However, again, resolution and encoding are somewhat independent. When ABC News 24 was HD, it was using MPEG-2, which was OK with devices that lacked MPEG-4 support (such as longinthetooth’s), but not OK with devices that lacked HD support. I recall (perhaps incorrectly) that the real kerfuffle with the original ABC News 24 channel was about the lack of HD support in people’s TVs. Early adopters of digital TVs had TVs that only supported 576i.
It’s a question of finding a balance - the waste of chucking out working electronic equipment, in addition to the dollars spent on the equipment, v. progress.
Since broadcast frequency is a scarce shared resource, that neither you nor I nor the government can make any more of, in some sense TV networks have an obligation to use that resource efficiently - and that means moving to better encoding (like MPEG-4). (The alternative solution to this problem is not to broadcast TV at all but instead to use copper or fibre, where bandwidth can be added essentially without limit.)
TV networks also have a commercial motivation to use the resource efficiently i.e. better encoding means more channels.
All that said, there still isn’t much on that is worth watching.
No my memory is correct and this link outlines the changes to ABC News 24…
I particularly remeber this one as our SD set top box was unable to pick up the channel (as it was only broadcast in HD when it originally went to air)…and often wonderednif it was worth ‘throwing out’ a perfectly good nd working SD set top box to get one which coukd decode HD signals. (Un)fortunately I onky had to wait about 5-10 years before our old cathode tube TV died, allowing us to upgrade to. HDTV.
That is only today and does not follow historical channel use by the public or commercial stations. I expect that like in the past, when there is a lot of sportihg content that a station has the broadcast rights to, they may chose to broadcast as much as they can by providing different content on the same sporting even over different channels (including HD being different to the SD channels).
As I indicated above, unfortunately technology changes always have an impact on older technology, and the easiest and cheapest option would be to get a HD set top box (which also will decode SD), and use this to receive and watch SBS HD channels and other HD channels when the content differs from the SD channels. While I haven’t looked, I expect that there could be some good quality ones cheap on second hand selling websites…or even a friend or family may have one sitting in a cupboard somewhere unused.
Yes, seeing it is HD doesn’t make drivel any better than it being seen in SD.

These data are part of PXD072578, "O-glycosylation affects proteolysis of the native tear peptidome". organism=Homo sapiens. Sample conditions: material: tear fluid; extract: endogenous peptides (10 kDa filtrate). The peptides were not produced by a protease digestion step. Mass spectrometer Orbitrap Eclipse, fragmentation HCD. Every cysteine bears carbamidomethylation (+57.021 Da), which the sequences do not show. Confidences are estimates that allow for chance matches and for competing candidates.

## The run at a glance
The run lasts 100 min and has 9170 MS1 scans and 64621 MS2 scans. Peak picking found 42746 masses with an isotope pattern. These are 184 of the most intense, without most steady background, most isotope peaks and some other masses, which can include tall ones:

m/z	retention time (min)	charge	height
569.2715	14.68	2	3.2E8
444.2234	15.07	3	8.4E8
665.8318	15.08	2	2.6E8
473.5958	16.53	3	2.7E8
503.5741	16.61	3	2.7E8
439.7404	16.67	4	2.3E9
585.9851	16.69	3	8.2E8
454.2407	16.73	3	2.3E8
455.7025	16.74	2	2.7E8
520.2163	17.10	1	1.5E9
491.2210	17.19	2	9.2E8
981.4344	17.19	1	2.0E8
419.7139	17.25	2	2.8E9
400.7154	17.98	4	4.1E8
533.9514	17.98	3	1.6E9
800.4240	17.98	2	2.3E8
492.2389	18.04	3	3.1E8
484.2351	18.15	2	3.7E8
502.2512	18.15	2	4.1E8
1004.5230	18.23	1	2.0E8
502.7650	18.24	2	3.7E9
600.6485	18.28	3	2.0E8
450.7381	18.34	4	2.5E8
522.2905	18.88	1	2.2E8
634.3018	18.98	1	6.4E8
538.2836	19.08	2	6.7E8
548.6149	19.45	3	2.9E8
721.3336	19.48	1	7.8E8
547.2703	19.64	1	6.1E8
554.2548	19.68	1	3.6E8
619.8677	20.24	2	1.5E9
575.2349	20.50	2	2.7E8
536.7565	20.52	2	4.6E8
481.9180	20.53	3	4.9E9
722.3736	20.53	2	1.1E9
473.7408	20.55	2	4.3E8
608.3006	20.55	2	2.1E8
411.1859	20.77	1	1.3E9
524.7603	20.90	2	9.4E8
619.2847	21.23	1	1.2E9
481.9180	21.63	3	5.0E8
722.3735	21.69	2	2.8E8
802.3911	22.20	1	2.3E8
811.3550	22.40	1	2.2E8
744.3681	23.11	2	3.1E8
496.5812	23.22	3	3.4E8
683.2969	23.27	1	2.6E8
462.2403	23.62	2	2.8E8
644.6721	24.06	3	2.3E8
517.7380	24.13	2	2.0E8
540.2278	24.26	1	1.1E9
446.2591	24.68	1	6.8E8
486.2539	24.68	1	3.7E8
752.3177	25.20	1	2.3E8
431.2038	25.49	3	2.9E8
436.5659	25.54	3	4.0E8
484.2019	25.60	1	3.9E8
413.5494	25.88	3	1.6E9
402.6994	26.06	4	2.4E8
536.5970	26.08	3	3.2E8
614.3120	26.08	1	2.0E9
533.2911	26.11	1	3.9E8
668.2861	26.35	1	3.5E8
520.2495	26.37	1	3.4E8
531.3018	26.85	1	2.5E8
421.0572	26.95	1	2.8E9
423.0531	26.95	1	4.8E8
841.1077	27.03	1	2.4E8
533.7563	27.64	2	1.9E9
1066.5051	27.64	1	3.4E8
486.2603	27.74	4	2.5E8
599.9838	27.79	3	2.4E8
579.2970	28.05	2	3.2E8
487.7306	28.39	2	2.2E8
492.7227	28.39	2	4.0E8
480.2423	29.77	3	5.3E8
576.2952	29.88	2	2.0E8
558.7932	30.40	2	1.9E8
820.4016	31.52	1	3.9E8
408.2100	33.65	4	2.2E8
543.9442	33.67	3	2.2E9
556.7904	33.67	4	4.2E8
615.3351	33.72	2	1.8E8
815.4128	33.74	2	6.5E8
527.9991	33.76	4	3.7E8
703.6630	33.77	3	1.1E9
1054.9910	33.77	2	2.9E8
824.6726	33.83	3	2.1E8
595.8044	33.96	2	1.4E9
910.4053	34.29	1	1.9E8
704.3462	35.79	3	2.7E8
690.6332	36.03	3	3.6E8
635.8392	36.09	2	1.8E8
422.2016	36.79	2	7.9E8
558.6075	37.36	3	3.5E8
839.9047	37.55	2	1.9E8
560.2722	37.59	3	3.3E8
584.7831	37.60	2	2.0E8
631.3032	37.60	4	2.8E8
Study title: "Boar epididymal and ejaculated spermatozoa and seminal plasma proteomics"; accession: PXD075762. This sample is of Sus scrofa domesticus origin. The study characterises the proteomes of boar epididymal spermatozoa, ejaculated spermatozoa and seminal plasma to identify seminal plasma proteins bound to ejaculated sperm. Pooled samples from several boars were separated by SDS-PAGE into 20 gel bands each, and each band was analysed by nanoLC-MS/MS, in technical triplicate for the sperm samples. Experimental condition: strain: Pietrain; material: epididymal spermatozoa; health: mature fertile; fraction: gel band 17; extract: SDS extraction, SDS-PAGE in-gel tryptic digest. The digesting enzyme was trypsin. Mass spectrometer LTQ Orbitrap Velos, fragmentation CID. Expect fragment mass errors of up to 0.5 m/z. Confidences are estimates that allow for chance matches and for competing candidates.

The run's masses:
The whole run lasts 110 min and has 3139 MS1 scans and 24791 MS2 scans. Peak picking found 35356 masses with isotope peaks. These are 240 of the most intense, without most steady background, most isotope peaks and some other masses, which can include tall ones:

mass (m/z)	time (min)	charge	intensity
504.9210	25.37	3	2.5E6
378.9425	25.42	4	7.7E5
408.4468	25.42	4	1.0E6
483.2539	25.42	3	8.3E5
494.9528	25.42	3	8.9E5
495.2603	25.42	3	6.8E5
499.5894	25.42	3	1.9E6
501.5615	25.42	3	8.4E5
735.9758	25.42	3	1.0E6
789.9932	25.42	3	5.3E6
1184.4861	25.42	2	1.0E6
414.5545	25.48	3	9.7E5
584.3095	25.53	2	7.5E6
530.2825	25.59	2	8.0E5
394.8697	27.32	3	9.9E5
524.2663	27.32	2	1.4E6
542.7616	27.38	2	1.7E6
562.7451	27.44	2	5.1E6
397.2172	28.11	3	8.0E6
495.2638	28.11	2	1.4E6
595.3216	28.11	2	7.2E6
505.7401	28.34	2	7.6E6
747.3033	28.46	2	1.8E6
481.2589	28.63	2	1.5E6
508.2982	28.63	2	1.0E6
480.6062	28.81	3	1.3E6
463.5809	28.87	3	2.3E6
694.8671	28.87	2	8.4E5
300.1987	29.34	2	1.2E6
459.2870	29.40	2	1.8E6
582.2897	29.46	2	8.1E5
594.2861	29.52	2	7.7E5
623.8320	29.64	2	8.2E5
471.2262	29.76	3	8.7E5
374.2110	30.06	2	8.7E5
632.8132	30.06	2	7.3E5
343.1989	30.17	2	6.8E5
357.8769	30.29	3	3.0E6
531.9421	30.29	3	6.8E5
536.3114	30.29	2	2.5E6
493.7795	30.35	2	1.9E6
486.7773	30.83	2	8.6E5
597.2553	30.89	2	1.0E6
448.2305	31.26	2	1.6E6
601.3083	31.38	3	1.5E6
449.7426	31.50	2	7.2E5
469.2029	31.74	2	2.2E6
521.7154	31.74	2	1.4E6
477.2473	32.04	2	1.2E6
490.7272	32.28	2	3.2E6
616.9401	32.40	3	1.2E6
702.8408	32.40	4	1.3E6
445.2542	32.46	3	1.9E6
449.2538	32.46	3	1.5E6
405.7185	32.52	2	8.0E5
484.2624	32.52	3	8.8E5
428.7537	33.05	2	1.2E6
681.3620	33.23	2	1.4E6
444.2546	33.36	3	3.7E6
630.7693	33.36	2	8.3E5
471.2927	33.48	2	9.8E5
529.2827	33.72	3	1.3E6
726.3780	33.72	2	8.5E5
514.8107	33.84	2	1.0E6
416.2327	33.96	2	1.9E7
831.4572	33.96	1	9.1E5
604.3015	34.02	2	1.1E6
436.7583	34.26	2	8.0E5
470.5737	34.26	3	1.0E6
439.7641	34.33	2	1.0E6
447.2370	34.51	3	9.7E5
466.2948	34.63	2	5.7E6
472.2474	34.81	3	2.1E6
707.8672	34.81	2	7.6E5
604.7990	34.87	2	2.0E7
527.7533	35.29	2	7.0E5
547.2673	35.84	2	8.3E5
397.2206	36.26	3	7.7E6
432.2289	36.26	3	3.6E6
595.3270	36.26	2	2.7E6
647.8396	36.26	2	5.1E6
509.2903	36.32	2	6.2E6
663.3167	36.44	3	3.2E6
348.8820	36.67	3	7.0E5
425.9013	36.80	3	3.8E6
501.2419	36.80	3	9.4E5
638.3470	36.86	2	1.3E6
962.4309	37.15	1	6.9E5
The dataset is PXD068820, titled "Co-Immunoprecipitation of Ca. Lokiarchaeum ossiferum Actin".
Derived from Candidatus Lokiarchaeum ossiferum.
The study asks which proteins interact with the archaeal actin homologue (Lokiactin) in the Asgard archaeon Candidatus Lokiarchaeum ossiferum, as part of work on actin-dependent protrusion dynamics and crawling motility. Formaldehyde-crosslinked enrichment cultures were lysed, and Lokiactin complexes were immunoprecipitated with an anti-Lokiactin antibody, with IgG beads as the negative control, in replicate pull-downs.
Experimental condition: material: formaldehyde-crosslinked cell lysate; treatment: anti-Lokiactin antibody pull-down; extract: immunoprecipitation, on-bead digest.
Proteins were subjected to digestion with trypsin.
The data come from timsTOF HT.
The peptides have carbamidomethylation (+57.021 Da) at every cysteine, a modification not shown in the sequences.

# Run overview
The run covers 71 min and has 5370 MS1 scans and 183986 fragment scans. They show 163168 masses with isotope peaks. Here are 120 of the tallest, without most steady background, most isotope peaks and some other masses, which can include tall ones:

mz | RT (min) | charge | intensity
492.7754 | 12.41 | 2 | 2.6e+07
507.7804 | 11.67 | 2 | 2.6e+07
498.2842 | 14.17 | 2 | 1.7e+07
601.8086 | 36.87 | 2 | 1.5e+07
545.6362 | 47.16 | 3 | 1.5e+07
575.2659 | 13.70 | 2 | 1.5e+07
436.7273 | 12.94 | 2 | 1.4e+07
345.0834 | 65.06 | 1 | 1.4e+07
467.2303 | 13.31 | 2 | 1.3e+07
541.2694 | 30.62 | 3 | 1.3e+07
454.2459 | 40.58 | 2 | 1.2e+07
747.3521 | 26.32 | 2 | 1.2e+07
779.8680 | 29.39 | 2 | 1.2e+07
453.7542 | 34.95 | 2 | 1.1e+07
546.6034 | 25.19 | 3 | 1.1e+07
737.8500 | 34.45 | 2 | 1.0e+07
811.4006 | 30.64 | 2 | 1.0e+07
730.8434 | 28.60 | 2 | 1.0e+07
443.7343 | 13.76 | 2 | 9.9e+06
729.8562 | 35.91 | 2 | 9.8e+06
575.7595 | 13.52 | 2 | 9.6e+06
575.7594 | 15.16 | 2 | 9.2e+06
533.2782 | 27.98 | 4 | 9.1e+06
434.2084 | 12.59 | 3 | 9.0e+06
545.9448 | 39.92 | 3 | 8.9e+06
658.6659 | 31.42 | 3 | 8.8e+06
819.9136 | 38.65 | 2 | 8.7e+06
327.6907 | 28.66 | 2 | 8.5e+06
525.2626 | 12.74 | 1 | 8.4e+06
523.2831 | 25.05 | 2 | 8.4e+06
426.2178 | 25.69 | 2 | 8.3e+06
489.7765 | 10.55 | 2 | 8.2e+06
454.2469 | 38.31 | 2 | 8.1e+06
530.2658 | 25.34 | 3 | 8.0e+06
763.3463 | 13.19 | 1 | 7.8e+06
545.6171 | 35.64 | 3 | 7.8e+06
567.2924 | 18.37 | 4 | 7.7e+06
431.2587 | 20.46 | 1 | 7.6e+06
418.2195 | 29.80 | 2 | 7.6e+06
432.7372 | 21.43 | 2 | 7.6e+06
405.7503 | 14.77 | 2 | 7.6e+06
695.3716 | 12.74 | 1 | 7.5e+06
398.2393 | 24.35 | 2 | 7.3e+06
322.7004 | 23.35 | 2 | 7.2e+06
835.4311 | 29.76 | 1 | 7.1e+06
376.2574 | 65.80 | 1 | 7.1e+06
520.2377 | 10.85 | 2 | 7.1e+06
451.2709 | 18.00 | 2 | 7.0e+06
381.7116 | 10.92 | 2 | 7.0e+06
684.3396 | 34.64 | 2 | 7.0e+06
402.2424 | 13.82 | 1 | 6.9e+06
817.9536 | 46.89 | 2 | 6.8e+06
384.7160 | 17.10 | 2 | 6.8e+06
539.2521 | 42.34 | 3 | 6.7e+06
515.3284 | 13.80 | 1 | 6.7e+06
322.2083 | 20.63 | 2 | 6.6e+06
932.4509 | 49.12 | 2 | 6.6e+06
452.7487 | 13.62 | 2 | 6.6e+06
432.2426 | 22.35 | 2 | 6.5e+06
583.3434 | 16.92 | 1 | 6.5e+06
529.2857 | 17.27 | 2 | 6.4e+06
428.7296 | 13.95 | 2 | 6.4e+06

Your insult wasn’t called for, neither was its premise correct, I am not promoting restrictions, rather a more responsible transitional behaviour of SBS.
The move from Analogue to Digital was well planned, with a long lead time, so users knew they would need to upgrade their equipment and the retail industry geared up for it and there was competition to get the business, all good for the Consumer, ie, what this site is all about, the information useful and constantly updated as questions were raised.
In this case, and maybe there have been others, if so I haven’t got personal experience of them, the move by SBS has not involved preparing the national audience to a forthcoming change, the information provided has been weak, ie, just saying MPEG4 isn’t sufficient, the lead time was just a few weeks; there was no period of transition for the existing channels. Further unlike the other broadcasters, who have retained all SD channels during the period as HD has developed, and none of the SD channels have been replaced, rather additional channels have been created to cater for the extra channels needed to support both SD and HD. I mentioned insufficient info - in my case my PVR specs mentions support for HD and SD and MPEG 2 and 4 standards. That’s why I bought it.
In the recommended PVRs in Choices 2019 reviews, the top rated model,($1000) doesn’t reference MPEG at all in its specs, I haven’t checked the others. I can’t imagine that such a modern and top of the range won’t support the SBS changes, but, without reference to MPEG4 who knows? Not that reviews of these machines on other sites think highly of the machines Choice recommends, far from it, the constraints seem unreasonable.
No insult was intended. I made a statement of fact regarding how I perceived what you were asking for in a practical sense. Your subsequent post clarified it, so thanks for that.